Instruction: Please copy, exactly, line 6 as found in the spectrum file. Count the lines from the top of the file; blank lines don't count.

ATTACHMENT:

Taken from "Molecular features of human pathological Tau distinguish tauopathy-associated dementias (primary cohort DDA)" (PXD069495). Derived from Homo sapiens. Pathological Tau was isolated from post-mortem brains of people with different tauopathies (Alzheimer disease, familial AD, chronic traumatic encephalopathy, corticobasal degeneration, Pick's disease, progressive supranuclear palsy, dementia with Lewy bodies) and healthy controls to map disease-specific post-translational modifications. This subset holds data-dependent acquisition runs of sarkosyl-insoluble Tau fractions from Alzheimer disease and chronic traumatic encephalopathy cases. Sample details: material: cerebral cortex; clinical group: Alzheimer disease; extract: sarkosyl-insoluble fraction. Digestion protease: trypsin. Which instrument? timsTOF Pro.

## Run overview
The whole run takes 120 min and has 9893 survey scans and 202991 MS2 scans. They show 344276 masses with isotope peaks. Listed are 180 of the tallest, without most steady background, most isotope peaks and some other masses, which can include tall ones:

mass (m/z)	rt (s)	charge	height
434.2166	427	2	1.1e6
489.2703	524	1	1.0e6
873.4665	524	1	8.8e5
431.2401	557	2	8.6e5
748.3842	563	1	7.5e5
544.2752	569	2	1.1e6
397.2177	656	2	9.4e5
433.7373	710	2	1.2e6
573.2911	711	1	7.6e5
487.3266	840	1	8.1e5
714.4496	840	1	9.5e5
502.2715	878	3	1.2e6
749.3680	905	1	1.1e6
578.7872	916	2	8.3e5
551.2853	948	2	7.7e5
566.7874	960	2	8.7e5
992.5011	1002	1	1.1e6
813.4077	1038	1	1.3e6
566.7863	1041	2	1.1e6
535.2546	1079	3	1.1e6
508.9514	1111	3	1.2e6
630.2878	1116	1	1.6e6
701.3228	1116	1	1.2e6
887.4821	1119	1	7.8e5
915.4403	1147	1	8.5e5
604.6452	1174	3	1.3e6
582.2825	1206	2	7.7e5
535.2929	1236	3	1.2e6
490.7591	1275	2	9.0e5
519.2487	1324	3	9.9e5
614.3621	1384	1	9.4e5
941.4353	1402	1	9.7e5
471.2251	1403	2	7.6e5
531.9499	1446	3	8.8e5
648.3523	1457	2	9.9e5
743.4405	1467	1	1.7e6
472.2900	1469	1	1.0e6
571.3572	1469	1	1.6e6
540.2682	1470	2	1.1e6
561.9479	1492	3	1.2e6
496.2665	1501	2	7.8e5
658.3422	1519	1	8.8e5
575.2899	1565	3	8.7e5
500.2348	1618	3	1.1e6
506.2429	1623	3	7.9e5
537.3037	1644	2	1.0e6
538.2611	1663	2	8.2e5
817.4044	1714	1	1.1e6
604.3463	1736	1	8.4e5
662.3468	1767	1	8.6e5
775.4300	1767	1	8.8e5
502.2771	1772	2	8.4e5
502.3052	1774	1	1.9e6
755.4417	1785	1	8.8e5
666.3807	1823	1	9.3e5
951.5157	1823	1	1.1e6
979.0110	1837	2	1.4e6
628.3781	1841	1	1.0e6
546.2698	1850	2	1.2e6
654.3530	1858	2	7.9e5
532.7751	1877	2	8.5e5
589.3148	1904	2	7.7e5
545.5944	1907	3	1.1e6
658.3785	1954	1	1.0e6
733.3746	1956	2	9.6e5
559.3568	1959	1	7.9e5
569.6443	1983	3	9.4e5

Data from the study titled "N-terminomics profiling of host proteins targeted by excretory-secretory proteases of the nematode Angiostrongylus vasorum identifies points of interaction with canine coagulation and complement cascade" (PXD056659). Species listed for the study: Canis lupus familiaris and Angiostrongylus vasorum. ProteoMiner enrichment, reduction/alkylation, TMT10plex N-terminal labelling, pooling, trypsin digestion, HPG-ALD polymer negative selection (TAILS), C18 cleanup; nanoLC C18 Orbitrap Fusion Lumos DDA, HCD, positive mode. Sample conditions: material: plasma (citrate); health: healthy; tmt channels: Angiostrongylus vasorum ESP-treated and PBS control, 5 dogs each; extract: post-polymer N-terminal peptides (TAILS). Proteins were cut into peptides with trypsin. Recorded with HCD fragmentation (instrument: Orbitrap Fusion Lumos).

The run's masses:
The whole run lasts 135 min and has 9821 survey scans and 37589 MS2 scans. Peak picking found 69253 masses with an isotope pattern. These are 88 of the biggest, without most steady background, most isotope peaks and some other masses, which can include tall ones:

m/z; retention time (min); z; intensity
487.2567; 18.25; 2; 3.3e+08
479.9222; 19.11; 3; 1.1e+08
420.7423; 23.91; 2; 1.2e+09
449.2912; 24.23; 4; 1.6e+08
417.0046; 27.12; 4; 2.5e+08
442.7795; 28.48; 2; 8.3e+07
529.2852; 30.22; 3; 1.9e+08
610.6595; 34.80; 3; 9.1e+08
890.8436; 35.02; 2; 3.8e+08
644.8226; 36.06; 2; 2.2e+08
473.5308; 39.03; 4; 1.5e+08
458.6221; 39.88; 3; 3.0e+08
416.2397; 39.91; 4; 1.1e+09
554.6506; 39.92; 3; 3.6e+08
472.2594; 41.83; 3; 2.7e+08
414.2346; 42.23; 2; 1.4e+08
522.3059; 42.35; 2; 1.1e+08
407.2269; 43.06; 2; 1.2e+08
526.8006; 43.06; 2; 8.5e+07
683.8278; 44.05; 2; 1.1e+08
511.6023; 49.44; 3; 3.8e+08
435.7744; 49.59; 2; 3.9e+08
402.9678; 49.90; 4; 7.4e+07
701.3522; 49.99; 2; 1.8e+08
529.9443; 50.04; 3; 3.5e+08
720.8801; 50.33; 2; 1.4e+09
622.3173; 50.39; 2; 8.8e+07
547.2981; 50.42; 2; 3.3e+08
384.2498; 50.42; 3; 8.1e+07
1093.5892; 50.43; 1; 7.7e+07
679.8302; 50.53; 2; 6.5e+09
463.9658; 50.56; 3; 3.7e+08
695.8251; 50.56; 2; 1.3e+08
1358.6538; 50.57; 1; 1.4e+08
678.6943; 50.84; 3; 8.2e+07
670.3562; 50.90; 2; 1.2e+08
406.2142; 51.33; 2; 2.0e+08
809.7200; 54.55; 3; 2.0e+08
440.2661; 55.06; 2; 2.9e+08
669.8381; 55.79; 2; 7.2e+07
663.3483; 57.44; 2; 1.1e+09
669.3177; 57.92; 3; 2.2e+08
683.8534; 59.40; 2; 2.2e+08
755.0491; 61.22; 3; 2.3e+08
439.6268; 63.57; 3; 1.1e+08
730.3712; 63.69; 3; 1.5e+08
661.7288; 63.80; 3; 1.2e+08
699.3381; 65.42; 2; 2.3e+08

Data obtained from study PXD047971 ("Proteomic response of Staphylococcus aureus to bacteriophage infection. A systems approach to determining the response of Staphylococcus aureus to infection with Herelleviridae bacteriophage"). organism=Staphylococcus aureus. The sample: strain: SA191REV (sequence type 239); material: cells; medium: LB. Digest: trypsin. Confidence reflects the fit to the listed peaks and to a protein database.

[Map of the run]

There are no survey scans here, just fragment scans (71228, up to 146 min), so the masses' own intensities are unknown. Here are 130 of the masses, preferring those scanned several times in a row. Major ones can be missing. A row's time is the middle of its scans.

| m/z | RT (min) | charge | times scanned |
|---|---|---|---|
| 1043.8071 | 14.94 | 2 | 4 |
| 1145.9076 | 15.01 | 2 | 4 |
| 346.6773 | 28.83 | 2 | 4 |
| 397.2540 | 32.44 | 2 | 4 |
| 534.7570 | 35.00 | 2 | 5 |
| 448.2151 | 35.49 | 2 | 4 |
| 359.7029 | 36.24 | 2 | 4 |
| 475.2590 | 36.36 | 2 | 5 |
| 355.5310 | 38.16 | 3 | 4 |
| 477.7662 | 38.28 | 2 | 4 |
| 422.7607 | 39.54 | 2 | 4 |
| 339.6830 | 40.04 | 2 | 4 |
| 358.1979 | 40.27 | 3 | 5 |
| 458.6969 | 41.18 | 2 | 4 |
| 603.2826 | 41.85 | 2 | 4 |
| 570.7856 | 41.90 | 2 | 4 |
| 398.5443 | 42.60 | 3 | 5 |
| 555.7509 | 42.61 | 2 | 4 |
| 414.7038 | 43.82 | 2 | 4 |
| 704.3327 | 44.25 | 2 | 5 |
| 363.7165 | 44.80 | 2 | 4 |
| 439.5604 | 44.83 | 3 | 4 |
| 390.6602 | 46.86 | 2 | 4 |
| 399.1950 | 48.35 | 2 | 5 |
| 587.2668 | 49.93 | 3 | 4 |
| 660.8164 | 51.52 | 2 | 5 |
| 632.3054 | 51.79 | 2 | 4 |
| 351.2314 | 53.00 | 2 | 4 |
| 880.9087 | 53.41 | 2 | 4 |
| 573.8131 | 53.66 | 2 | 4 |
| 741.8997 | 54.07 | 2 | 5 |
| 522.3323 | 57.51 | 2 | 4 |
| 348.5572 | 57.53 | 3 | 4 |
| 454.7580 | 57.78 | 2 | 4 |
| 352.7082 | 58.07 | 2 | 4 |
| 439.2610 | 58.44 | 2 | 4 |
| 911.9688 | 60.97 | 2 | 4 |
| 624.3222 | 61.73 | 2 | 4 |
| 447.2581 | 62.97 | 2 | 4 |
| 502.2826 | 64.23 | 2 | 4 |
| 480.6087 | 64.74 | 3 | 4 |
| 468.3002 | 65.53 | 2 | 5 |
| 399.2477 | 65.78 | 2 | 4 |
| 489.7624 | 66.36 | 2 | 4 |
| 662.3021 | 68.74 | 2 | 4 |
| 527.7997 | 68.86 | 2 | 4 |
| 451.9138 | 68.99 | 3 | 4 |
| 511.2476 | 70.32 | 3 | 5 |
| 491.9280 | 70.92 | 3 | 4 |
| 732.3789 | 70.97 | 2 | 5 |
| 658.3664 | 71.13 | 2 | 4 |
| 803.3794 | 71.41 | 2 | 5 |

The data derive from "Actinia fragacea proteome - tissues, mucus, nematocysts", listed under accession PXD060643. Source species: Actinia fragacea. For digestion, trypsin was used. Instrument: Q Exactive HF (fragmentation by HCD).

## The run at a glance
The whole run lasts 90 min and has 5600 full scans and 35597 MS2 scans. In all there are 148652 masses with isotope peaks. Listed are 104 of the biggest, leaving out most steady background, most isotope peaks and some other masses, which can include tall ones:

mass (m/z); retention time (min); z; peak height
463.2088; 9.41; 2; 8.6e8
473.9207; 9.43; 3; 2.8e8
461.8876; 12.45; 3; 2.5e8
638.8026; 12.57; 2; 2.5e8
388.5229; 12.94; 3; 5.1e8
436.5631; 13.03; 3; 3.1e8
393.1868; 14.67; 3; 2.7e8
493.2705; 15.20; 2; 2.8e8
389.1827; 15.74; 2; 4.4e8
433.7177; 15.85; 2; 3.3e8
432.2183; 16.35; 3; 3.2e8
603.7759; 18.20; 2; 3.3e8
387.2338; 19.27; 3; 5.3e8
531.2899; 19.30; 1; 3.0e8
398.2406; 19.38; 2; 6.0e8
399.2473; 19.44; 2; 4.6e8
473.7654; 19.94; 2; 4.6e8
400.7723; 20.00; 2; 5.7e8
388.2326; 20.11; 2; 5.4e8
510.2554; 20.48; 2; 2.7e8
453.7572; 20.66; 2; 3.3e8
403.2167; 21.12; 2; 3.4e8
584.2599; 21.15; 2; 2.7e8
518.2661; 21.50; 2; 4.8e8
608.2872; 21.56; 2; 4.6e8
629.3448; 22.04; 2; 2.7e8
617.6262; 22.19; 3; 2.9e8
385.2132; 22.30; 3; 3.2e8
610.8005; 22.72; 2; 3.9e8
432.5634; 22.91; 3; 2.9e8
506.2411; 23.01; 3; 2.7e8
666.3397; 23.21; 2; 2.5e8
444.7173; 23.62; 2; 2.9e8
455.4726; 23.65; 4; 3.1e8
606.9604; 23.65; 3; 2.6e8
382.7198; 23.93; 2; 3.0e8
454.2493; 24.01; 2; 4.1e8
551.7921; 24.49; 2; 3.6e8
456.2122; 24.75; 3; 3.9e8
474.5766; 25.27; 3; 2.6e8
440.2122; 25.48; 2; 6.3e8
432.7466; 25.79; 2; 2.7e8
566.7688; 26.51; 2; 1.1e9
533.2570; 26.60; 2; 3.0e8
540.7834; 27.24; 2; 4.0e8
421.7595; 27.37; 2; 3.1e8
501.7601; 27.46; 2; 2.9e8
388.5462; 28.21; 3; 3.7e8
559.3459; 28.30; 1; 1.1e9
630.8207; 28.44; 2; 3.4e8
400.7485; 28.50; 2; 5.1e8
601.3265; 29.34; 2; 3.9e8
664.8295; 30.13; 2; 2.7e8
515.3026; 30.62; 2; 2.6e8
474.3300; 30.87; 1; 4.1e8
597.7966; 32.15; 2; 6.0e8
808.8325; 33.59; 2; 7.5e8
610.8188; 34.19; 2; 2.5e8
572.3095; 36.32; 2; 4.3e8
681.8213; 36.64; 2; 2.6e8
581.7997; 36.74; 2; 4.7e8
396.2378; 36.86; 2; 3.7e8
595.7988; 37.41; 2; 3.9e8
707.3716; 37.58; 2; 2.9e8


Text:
489.2703	524	1	1.0e6